When Madison discovered that Winchester was waving the flag, he refused the order to surrender on grounds that, as a prisoner, Winchester had no authority to issue it. Proctor demanded Madison's unconditional surrender, but Madison insisted that the terms of surrender include Proctor's protection of the American prisoners from the Indian allies of the British. Proctor initially balked at anything but an unconditional surrender, but after Madison's promise that the Americans would "sell their lives as dearly as possible", Proctor acquiesced.
Proctor had taken as many prisoners as he had soldiers, and had little power to enforce the terms he had agreed to. The American non-commissioned officers were paroled to return home. Madison and the other officers were taken to Fort Malden, then on to a prison in Quebec. The American wounded who could not march were left under the care of American physicians. Shortly after the battle, the Indians looted the American provisions, which included a large quantity of whiskey. Drunk and violent, they slaughtered many of the American wounded in what became known as the Massacre of the River Raisin.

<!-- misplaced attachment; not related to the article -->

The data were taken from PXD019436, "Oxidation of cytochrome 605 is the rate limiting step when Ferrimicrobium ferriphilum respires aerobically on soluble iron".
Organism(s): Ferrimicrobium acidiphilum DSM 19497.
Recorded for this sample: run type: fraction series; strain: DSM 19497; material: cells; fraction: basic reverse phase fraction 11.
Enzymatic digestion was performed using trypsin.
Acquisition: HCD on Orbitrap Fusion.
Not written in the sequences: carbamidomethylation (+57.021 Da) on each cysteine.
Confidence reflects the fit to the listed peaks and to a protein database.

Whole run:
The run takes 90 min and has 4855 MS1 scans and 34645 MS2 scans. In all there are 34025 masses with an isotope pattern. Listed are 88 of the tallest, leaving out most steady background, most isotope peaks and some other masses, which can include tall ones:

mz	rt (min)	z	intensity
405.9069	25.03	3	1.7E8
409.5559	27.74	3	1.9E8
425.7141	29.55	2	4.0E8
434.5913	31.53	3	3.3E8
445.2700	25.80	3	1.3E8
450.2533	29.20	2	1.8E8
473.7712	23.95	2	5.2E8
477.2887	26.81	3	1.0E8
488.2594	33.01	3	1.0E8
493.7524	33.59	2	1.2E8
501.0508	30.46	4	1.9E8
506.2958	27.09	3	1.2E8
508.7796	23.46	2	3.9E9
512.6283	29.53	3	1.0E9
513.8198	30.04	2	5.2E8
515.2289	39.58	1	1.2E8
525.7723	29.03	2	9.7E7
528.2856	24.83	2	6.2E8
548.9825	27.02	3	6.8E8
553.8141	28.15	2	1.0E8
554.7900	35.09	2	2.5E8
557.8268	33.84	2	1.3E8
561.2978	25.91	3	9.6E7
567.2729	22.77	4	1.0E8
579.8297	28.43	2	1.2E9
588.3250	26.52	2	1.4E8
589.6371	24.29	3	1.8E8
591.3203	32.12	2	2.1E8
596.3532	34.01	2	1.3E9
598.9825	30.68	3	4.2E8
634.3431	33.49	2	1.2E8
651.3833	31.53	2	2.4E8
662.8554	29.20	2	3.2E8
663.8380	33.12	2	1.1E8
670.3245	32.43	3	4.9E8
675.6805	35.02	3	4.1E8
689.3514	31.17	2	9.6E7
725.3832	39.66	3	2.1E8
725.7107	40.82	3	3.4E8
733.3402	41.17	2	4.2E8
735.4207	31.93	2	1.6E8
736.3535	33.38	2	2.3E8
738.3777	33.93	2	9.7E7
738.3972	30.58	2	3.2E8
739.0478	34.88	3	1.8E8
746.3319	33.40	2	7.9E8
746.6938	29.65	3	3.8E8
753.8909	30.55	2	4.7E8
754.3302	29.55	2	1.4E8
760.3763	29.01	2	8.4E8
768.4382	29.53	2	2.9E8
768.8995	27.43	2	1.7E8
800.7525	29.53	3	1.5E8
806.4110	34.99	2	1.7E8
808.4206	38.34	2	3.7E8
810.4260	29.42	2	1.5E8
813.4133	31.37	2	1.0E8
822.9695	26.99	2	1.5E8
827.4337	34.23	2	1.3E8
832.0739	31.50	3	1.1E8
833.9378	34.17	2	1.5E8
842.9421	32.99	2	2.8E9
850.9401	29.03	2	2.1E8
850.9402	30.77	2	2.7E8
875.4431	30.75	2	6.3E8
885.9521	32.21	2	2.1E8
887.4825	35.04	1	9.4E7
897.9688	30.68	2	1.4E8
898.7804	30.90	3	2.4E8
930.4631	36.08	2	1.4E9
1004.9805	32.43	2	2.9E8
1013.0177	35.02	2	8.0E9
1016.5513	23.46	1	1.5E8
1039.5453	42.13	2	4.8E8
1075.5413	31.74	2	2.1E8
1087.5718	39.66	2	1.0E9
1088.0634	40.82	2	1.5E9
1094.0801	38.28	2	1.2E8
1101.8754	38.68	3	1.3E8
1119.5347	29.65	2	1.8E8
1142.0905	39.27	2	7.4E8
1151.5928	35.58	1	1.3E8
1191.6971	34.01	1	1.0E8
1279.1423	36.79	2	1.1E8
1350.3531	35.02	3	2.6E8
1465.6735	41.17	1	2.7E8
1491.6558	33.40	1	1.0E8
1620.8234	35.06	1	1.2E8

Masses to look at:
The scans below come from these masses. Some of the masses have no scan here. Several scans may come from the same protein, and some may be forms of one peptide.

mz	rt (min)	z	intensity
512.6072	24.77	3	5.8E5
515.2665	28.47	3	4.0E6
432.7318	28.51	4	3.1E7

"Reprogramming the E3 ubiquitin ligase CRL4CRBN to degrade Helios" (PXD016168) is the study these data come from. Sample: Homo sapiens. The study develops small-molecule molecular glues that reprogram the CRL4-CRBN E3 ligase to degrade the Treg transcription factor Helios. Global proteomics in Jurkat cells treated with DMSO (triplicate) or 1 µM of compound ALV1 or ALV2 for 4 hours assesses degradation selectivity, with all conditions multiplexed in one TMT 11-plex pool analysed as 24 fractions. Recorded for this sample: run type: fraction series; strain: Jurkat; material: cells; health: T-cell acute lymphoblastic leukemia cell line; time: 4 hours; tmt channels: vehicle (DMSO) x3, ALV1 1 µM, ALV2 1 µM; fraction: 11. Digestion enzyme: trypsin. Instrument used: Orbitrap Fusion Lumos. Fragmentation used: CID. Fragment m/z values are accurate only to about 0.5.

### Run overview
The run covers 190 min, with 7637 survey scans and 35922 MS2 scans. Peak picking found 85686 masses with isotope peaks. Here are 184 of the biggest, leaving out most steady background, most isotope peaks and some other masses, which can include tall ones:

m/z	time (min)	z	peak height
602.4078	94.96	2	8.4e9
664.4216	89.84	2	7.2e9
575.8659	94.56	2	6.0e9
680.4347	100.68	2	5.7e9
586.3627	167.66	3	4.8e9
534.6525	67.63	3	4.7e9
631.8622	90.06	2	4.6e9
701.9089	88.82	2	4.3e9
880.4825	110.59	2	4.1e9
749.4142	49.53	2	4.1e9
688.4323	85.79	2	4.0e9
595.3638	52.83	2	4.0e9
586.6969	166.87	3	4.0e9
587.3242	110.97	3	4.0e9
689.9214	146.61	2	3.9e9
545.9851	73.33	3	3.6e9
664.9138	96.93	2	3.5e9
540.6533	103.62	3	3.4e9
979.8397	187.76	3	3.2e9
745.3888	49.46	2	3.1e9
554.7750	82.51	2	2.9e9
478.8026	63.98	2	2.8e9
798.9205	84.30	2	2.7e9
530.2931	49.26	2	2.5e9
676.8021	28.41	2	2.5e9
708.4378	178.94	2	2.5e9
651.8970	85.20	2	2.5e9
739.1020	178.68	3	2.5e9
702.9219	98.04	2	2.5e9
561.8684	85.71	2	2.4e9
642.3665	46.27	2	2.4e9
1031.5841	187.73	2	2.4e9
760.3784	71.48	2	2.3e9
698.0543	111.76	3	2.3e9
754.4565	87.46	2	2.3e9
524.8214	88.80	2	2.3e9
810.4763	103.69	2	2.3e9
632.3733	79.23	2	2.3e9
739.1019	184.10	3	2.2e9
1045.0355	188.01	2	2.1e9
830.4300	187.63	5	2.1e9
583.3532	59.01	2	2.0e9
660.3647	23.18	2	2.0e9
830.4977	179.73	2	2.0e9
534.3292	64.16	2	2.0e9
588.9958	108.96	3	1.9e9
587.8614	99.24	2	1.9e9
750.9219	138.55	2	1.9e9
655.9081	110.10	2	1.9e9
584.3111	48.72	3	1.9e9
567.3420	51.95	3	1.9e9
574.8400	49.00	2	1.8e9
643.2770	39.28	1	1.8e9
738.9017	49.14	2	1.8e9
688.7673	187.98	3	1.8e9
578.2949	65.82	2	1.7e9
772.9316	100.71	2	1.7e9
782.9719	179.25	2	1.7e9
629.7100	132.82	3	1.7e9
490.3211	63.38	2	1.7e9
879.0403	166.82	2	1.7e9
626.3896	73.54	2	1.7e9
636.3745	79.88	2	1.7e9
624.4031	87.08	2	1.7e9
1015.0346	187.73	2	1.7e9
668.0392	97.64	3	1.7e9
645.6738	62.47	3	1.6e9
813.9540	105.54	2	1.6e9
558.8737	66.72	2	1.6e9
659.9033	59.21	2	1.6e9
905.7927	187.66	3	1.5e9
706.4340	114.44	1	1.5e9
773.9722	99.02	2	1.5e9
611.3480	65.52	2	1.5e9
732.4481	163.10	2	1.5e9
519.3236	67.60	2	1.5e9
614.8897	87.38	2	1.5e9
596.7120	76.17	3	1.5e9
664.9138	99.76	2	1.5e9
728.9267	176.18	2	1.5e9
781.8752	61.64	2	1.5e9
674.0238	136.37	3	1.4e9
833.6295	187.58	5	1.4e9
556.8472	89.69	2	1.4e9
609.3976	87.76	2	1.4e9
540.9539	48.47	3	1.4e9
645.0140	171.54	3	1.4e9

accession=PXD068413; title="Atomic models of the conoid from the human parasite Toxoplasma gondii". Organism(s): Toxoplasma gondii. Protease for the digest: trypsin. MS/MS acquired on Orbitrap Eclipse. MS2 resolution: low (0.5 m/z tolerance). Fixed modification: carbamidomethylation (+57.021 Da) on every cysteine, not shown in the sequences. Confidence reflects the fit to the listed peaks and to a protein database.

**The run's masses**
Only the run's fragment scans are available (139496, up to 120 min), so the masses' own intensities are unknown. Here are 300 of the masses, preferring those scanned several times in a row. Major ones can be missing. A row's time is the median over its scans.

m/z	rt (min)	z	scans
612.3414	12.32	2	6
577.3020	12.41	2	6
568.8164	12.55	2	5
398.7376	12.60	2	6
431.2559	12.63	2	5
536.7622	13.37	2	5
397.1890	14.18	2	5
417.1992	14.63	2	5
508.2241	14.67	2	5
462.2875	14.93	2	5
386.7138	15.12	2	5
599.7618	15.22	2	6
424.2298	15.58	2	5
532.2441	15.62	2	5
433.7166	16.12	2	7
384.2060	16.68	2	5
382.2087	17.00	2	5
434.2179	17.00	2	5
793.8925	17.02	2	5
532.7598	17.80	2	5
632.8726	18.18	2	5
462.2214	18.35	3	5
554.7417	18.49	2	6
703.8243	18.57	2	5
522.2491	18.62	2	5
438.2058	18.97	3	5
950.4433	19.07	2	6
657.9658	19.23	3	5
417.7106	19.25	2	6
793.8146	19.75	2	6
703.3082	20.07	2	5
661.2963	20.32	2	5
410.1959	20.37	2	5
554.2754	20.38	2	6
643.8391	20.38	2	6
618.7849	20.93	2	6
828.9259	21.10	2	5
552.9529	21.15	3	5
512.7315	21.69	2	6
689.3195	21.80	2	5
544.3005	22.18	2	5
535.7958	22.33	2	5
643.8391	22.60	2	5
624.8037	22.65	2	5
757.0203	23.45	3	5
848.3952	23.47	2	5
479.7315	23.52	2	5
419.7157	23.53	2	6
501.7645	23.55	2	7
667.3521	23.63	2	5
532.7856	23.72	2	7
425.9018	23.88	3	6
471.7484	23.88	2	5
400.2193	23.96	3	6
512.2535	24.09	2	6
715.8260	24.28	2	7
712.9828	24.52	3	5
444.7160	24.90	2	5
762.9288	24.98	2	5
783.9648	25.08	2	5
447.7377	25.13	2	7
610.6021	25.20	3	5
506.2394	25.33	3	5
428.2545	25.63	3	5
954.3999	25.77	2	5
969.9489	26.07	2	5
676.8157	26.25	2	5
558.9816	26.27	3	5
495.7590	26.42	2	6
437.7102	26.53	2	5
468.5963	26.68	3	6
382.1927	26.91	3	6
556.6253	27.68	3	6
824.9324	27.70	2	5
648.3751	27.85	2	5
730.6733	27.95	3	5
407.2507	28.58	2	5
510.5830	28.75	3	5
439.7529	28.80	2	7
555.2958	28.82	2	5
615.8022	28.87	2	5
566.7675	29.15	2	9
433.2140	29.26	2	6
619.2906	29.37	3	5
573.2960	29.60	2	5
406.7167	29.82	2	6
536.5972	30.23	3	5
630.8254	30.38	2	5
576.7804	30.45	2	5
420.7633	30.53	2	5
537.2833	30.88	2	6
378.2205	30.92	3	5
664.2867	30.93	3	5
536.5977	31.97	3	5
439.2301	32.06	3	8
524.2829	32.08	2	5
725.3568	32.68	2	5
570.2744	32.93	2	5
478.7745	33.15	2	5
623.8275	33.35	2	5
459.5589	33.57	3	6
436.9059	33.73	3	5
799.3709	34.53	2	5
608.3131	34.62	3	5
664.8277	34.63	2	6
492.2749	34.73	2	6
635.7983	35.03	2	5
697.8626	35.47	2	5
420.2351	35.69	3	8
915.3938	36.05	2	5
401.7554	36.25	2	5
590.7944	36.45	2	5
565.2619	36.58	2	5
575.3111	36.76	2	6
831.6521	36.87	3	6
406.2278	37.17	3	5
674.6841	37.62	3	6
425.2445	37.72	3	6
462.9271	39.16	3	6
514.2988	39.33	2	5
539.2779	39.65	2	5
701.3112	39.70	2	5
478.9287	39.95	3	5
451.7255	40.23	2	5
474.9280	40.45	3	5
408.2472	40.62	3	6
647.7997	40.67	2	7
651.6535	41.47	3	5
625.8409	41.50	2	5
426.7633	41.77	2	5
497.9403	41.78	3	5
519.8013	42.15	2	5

Madison was freed from prison a year after his capture, as part of a prisoner exchange. He returned to Kentucky following his release and was honored at a public dinner on September 6, 1814. In 1816, he resigned as auditor of public accounts due to failing health. But, submitting to public demand, he became a candidate for governor later that year. James Johnson, the other candidate for office, withdrew from the race due to Madison's popularity, thus the latter was elected without opposition.
Death and aftermath